This was how it seemed in Simon’s non-hero status. Sitting in his cubicle he wondered how he ended up in the crooked narrow chair with the torn fabric and dark coffee stains. At least he hoped it was coffee stains and not blood. Back pains persisted despite any repositioning. I’m here because of money and the need for subsistence, he concluded. Simon believed he still sat at the bottom of Maslow’s hierarchy of needs trying to sustain food, water, and shelter. Self fulfillment was far to the top and out of his reach.

After work, Simon felt like he was being paroled from prison. He came home to a one bedroom apartment too late to do anything but go to bed. Eventually, he dreamed he was at work and some of his fellow office workers found an old muddy, World War I tank on the manicured front lawn of their office building. Five men climbed in and used the tank treads to rip the corporation’s green grass permanently from the ground. Suddenly, the tank evaporated and quickly reappeared as a polished steel Desert Storm M1 Abrams. The same five men manned this tank dressed in shining metal garb like polished non stick, aluminum pots. They brought news from a parallel universe in another dimension of space where the arrows of time pointed differently.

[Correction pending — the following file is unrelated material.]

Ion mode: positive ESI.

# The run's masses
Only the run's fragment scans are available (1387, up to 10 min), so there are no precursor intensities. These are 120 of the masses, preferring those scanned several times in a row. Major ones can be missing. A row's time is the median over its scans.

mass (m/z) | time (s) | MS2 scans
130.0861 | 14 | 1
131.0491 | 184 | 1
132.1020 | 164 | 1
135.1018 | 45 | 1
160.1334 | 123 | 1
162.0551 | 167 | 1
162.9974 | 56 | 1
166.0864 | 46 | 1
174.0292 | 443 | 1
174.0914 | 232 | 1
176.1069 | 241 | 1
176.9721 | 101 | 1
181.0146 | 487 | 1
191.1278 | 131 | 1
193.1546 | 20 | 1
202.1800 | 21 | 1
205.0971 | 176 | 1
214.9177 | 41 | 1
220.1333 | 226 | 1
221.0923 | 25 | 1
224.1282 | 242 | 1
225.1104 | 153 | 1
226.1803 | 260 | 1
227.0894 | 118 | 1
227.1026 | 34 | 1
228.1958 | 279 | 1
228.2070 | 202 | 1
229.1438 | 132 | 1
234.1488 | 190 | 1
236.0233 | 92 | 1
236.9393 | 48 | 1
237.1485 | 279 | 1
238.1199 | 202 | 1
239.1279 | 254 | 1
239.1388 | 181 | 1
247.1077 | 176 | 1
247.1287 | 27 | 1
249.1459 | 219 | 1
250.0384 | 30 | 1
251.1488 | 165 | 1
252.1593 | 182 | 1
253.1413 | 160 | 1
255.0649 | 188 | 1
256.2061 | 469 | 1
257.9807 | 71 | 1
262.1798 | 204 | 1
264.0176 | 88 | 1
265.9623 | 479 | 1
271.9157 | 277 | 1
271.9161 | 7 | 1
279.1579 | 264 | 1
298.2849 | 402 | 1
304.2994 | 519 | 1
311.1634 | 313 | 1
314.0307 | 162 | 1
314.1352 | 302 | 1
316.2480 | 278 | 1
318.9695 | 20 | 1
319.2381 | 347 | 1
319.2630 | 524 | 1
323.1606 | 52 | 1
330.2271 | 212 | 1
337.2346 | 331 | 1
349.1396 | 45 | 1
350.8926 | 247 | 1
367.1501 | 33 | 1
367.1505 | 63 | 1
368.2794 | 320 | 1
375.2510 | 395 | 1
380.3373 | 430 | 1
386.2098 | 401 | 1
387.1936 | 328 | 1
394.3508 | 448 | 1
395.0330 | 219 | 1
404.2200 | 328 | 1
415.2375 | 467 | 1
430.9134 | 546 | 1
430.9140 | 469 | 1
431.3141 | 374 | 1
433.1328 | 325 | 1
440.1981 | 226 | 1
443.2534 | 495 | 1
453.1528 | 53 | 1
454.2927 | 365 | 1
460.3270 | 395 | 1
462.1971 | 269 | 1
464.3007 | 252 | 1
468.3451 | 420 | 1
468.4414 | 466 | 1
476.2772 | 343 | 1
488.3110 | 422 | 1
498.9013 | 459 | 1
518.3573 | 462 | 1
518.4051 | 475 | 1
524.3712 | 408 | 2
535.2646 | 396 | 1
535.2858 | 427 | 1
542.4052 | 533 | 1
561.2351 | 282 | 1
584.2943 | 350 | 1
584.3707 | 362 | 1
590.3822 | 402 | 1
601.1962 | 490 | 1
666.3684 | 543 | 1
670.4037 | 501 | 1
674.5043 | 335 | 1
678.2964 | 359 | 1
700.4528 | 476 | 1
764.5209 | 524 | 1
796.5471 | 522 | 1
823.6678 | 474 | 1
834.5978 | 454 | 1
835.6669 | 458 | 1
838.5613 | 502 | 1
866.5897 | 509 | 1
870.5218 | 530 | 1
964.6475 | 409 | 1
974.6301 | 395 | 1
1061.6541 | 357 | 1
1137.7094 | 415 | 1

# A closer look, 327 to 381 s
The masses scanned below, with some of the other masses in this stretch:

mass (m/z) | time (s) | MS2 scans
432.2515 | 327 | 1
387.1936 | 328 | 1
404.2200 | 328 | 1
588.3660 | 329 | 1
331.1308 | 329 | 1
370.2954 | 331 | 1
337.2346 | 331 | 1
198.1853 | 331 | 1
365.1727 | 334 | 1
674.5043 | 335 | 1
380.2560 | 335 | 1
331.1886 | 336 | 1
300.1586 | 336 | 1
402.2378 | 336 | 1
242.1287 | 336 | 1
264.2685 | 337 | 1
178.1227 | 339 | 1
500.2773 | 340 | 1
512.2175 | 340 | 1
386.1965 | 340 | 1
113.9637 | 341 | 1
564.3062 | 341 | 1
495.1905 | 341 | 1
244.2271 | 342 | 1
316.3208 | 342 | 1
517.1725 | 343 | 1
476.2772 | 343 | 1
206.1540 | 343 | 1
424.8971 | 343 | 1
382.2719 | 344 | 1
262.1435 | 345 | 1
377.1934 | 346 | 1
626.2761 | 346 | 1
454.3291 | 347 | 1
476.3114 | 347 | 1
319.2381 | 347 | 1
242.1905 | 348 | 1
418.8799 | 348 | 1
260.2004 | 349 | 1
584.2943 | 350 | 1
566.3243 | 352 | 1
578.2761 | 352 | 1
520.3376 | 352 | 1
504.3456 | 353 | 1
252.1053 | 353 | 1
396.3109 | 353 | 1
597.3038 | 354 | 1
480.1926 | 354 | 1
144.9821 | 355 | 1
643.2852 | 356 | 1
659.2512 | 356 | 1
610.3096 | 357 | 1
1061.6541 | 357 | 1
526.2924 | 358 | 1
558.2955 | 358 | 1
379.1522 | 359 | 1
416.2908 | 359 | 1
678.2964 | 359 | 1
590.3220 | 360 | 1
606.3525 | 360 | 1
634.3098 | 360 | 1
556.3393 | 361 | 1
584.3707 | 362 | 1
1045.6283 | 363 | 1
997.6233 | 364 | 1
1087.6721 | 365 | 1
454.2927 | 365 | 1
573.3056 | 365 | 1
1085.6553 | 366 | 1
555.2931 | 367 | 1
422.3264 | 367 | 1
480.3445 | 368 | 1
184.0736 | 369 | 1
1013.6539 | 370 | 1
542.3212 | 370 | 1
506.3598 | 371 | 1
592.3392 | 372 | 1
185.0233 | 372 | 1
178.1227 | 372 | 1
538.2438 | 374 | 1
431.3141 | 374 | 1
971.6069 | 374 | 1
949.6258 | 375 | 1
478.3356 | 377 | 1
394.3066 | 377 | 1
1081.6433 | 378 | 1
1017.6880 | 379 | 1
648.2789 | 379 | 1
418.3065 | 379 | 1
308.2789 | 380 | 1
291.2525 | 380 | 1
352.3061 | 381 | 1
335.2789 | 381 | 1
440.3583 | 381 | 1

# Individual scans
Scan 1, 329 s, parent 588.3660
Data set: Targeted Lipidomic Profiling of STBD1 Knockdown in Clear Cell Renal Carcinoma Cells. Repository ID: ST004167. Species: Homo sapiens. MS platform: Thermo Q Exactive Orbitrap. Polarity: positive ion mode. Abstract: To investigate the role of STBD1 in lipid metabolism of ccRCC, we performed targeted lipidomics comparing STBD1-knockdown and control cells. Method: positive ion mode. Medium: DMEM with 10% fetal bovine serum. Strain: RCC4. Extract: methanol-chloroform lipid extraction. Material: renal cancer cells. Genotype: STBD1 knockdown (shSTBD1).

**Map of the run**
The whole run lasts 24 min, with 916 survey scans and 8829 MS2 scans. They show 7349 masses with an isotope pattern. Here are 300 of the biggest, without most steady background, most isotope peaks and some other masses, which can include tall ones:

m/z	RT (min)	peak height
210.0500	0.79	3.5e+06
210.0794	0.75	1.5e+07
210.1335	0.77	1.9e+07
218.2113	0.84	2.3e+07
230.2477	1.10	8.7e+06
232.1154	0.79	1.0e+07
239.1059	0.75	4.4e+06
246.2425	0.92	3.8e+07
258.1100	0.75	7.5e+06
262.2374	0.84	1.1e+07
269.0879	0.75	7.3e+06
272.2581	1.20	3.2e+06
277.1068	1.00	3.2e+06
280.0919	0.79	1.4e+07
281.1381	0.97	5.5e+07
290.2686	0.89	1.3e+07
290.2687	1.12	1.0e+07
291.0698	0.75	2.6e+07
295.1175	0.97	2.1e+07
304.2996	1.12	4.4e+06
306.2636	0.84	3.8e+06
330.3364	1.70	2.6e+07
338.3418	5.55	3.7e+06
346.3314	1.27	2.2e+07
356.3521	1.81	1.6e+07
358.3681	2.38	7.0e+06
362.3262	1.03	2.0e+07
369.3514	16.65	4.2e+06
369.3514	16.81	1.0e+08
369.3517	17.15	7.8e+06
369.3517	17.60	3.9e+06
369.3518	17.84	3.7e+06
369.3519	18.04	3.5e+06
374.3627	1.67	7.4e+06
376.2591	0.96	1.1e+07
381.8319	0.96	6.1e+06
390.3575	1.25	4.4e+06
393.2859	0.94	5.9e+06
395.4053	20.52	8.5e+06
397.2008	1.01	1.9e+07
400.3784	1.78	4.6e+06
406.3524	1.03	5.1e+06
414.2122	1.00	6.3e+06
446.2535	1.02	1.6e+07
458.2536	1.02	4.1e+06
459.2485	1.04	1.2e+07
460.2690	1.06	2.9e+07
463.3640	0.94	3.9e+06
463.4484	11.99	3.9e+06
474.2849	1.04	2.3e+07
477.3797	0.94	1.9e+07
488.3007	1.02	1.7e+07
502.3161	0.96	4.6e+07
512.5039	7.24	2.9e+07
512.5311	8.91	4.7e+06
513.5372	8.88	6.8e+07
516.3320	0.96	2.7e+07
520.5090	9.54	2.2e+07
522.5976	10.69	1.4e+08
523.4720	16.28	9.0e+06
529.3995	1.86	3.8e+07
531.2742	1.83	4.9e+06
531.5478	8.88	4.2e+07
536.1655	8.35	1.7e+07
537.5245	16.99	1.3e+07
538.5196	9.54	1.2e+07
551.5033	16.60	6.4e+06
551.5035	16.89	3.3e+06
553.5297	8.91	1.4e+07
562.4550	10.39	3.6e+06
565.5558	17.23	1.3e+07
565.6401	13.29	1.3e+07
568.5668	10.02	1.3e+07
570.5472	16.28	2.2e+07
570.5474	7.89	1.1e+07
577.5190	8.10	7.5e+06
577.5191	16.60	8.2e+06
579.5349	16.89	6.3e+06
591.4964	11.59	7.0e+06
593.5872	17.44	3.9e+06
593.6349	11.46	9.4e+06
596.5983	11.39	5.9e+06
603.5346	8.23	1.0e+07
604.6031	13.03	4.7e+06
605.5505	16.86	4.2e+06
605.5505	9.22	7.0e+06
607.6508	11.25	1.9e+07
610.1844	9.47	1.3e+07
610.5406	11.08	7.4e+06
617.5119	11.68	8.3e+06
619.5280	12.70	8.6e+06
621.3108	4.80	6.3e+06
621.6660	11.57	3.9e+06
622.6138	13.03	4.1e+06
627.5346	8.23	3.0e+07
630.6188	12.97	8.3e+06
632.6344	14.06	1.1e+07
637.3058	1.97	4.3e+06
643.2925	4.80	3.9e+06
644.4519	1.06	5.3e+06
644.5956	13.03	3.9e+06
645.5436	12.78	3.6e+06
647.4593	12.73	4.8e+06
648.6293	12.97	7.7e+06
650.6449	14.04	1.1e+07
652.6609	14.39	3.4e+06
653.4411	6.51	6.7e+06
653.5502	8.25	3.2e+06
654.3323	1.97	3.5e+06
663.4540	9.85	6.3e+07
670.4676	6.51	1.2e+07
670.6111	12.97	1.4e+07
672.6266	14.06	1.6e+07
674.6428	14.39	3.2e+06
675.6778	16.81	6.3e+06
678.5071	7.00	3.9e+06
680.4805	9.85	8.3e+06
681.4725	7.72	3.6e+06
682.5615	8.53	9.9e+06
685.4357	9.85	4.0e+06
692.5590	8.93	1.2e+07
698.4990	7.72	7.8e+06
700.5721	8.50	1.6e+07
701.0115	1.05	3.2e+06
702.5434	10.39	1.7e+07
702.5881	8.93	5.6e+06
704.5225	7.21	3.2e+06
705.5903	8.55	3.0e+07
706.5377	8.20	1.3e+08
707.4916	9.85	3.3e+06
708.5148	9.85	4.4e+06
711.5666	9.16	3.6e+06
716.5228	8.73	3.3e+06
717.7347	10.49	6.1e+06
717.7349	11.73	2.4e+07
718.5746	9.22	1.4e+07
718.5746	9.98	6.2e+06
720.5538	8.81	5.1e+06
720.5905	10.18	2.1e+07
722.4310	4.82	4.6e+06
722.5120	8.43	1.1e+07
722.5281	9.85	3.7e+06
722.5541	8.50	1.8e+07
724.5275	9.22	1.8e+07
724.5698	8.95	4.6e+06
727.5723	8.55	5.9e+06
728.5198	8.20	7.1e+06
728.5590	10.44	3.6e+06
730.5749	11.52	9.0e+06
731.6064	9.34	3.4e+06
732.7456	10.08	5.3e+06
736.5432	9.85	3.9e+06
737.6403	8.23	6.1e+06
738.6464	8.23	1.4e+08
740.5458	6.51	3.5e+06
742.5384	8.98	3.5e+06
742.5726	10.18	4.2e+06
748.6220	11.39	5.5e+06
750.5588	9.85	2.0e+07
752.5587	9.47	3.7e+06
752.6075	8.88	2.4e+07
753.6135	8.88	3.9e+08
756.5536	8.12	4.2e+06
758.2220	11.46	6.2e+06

“It’s a revolution,” the five men cried out. “We’ve got to go back. And don’t forget to bring the toothbrushes! We’ll defeat our leaders with clean, truthful mouths. Honestly!”

In this other dimension, the boss was a tyrant enjoying his despotism and Simon agreed that it was time for common sense decency. Yet, alarms rang in his head and he quickly jumped out of bed instead of into the metal tank.

Simon clumsily wandered into the shower to wash away the ghosts from his dreams. These ghosts frightened him with their courage and lingered near the bathtub where he left them. The last of their courage was the substance Simon savored between his tongue and teeth just before his toothbrush rubbed them away.

It’s going to be a different day, Simon thought. I can prove it if I reach a higher level of Maslow’s hierarchy. Hercules will give me strength. I’ll take his comic book with me. It’s impossible to give up.

 Published October 1, 2001, by Liquid Ohio